Saturday, May 21, 2011


Wikipedia describes a rōnin as a samurai who became masterless after the death or fall of his master, or the loss of his master's favor. That, unfortunately, provides an apt analogy for my brief career as a programmer.

I'm an autodidact computer geek who landed his first programming job in 2005 by virtue of knowing the right people. That job didn't challenge my coding skills at all, but I learned some hard lessons about project management. After I quit and my former boss was sued, I learned that I'd been the third developer to walk away from the ill-fated project. I don't blame myself for everything that went wrong, but there were certainly some things I could have done differently — some warning flags I should have had the sense to raise — even as a junior developer thrust into the role of project lead.

I haven't sought a programming job since.

My first exposure to programming was in grade school, when I was among the gifted kids pulled out of math class to play with Logo on the school's Apple IIs. I got my own first computer during my sophomore year of high school. Soon thereafter, the bottom fell out of my academic performance when I discovered dial-up bulletin boards and TradeWars 2002.

The BBS scene is long dead, obliterated by the Web more thoroughly than even the most pessimistic pundits predicted. And although TW2002 survives as an Internet game, the community surrounding it has been reduced to a handful of die-hard players. Still, the nostalgia lives on; I've commiserated with many a thirty-something geek who remembers it fondly and speaks idly of slipping once again into the captain's chair of a Merchant Cruiser.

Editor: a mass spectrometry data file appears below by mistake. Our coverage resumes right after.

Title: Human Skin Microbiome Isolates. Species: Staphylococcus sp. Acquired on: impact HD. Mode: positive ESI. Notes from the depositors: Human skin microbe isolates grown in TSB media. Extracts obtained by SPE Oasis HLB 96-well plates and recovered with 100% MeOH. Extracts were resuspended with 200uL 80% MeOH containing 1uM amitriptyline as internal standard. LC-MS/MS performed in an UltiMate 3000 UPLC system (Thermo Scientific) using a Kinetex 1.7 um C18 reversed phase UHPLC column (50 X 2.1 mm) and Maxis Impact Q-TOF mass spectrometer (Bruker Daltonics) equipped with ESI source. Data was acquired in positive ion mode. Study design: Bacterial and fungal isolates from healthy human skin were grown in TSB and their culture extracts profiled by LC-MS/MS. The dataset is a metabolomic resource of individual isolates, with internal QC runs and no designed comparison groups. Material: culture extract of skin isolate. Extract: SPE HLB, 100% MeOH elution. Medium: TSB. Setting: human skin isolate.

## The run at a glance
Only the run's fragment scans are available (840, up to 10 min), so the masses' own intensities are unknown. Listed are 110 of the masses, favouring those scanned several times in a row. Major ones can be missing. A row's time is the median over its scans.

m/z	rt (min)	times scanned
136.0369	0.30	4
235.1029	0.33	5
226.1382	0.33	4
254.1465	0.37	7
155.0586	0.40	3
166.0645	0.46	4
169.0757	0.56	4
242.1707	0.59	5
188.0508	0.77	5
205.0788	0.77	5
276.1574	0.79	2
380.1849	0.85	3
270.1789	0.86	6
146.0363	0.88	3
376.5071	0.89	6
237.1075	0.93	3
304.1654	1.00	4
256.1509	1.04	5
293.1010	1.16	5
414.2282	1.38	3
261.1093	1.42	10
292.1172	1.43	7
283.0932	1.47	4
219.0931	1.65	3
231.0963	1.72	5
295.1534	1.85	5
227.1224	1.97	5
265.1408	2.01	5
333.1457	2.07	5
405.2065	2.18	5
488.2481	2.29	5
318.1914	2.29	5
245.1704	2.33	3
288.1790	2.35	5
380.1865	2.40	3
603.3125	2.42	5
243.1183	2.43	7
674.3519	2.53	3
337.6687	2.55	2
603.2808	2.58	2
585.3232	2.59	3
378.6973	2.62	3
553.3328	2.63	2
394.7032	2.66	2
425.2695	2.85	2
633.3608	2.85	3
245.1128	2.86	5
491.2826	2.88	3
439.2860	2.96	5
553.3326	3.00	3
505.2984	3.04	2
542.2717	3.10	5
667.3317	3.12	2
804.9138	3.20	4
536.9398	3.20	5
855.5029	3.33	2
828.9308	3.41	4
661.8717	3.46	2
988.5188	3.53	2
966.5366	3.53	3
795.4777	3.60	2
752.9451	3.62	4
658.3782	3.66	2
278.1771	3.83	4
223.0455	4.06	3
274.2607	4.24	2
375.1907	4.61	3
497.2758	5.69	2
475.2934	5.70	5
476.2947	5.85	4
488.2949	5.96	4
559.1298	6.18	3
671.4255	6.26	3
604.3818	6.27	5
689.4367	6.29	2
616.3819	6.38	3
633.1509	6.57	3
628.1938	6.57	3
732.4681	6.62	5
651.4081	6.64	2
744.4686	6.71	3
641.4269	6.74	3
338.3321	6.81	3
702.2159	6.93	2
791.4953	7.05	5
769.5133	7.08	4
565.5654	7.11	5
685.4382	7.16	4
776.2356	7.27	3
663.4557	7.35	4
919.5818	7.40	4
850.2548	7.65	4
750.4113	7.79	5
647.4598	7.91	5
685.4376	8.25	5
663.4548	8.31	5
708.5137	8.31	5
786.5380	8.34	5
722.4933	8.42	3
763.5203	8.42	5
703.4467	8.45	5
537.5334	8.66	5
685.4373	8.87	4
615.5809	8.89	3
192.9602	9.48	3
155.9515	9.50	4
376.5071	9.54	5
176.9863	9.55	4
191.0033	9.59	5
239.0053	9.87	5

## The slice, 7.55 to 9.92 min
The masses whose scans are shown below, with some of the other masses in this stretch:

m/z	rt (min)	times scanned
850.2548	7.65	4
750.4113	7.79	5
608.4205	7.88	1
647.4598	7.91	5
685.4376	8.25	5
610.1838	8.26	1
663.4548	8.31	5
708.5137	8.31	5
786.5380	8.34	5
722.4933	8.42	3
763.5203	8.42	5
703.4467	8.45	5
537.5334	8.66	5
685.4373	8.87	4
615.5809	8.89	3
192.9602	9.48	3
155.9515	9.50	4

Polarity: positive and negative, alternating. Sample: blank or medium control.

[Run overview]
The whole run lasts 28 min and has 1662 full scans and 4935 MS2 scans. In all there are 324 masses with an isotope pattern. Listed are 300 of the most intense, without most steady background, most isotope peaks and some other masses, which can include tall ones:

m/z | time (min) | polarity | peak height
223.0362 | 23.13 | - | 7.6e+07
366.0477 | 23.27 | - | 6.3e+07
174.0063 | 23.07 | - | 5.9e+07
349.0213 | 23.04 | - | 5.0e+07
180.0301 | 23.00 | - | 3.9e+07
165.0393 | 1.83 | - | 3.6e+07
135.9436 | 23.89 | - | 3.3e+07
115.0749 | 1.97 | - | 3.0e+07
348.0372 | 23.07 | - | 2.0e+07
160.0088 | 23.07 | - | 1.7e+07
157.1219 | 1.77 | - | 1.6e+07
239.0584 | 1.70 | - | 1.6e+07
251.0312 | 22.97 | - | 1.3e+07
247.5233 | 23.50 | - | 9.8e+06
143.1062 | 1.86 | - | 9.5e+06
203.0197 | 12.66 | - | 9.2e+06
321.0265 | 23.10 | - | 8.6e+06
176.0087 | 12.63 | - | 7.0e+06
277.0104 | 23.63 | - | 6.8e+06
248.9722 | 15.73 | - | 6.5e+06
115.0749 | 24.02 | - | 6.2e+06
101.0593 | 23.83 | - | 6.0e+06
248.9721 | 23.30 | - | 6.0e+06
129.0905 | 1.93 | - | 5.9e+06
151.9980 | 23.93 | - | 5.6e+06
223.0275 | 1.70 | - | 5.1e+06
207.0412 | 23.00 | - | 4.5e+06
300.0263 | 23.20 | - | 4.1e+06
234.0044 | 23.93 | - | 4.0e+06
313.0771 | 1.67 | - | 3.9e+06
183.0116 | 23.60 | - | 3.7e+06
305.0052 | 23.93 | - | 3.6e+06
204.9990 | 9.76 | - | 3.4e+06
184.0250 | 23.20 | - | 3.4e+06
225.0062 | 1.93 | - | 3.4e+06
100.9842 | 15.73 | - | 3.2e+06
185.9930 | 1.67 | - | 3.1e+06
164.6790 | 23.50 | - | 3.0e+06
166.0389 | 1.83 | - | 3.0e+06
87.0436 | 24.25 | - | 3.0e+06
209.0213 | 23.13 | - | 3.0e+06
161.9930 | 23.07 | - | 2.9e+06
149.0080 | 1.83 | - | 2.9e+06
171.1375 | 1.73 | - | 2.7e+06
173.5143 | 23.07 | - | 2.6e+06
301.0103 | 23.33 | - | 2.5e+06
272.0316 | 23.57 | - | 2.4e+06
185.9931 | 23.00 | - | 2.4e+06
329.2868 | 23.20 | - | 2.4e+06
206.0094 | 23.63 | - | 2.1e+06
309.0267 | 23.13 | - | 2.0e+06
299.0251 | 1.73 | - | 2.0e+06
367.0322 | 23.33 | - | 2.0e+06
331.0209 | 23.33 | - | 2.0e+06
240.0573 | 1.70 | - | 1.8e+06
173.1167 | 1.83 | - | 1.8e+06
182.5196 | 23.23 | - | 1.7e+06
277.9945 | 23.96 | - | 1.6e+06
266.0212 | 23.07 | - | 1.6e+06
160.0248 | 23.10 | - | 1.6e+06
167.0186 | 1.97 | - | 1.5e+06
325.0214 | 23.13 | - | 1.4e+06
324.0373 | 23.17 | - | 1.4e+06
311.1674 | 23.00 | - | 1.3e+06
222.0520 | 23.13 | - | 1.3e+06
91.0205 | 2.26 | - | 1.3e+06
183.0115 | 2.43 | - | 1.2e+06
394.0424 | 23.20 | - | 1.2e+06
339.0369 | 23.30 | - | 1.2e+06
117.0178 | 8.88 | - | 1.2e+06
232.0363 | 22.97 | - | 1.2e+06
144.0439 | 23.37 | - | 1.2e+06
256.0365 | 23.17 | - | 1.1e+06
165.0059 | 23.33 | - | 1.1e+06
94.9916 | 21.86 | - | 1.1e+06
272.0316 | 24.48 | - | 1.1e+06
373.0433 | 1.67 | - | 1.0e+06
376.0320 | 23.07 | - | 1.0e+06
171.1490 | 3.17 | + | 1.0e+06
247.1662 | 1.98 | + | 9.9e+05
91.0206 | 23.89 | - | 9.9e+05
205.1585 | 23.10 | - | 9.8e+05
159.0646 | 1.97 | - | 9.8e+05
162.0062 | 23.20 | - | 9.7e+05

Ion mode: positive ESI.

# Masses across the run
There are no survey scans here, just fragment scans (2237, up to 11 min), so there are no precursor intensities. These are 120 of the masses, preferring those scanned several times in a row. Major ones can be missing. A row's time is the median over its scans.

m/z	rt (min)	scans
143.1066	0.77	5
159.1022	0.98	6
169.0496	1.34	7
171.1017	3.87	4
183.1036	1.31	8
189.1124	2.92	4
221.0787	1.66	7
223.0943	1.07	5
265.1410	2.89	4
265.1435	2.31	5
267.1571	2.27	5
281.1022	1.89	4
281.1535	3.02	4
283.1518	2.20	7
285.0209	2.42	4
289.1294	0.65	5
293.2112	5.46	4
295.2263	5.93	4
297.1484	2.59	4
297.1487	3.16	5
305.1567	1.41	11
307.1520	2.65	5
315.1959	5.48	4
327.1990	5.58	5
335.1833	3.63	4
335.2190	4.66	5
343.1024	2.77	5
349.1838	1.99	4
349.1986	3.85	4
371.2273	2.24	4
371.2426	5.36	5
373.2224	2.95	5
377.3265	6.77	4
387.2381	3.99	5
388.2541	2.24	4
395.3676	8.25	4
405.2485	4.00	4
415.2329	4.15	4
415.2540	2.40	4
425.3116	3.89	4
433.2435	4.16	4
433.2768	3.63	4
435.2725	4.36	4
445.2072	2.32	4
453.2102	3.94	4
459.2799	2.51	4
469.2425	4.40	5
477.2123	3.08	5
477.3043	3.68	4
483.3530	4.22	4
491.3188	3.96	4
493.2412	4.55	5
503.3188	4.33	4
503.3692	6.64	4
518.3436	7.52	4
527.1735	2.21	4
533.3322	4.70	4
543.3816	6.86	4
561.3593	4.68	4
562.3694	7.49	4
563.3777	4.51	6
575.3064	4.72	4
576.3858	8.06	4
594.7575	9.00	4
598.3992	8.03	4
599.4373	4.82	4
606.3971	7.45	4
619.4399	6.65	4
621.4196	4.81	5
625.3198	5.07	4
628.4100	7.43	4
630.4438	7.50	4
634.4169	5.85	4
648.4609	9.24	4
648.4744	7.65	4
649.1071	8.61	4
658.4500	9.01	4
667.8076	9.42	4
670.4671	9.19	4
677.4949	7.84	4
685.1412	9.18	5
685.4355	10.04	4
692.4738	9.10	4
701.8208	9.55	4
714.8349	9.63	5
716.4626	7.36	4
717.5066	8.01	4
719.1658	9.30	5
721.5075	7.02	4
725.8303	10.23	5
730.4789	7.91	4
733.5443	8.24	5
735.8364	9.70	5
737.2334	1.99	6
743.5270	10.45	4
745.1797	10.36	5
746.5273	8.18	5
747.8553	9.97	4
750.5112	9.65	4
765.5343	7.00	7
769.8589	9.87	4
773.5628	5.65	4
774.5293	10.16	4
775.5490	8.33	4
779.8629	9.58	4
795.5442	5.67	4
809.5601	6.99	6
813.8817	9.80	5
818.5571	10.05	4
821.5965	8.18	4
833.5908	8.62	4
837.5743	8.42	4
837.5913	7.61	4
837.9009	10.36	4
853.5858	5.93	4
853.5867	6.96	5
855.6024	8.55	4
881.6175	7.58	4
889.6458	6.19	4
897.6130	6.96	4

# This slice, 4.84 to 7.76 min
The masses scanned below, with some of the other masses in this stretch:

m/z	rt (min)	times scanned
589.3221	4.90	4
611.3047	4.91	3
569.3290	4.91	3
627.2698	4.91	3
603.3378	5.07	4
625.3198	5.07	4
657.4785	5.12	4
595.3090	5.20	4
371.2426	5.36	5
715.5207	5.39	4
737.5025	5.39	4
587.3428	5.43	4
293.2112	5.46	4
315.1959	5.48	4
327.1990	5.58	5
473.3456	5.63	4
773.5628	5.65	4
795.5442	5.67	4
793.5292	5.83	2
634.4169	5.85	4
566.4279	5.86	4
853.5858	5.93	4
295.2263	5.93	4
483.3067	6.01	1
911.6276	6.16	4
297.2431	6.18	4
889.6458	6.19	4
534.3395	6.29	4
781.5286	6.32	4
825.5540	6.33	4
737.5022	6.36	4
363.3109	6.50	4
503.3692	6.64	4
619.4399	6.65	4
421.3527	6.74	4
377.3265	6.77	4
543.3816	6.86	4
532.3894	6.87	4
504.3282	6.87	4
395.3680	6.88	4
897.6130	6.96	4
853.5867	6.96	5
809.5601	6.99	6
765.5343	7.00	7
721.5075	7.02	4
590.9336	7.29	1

Like many gamers, I dream of creating my own games. But I don't aspire to work for Blizzard or Sony. I don't even want to be a programmer; I want to be a farmer. I just want what I've wanted since 1995: to write my own version of the game that got me interested in programming in the first place.

I don't actually expect this project to attract a lot of attention. Dozens of other would-be successors to the Trade Wars throne have come and gone, and few have received critical acclaim or developed any significant following. (There's EVE Online, of course, and I'm keeping my eye on the rather cool-looking Starport: Galactic Empire.) While I like to think that some of the ideas I've collected in my notebooks over the years are original, I have to admit that it was hard enough to even come up with an original name for my project. The Web is littered with space trading games unfinished, fallen by the way, and remembered only by Google.

Nevertheless, writing my own Trade Wars game is one of those things I just have to do. It represents both an act of professional redemption and a check mark on my bucket list. And I'm going to chronicle the entire process here.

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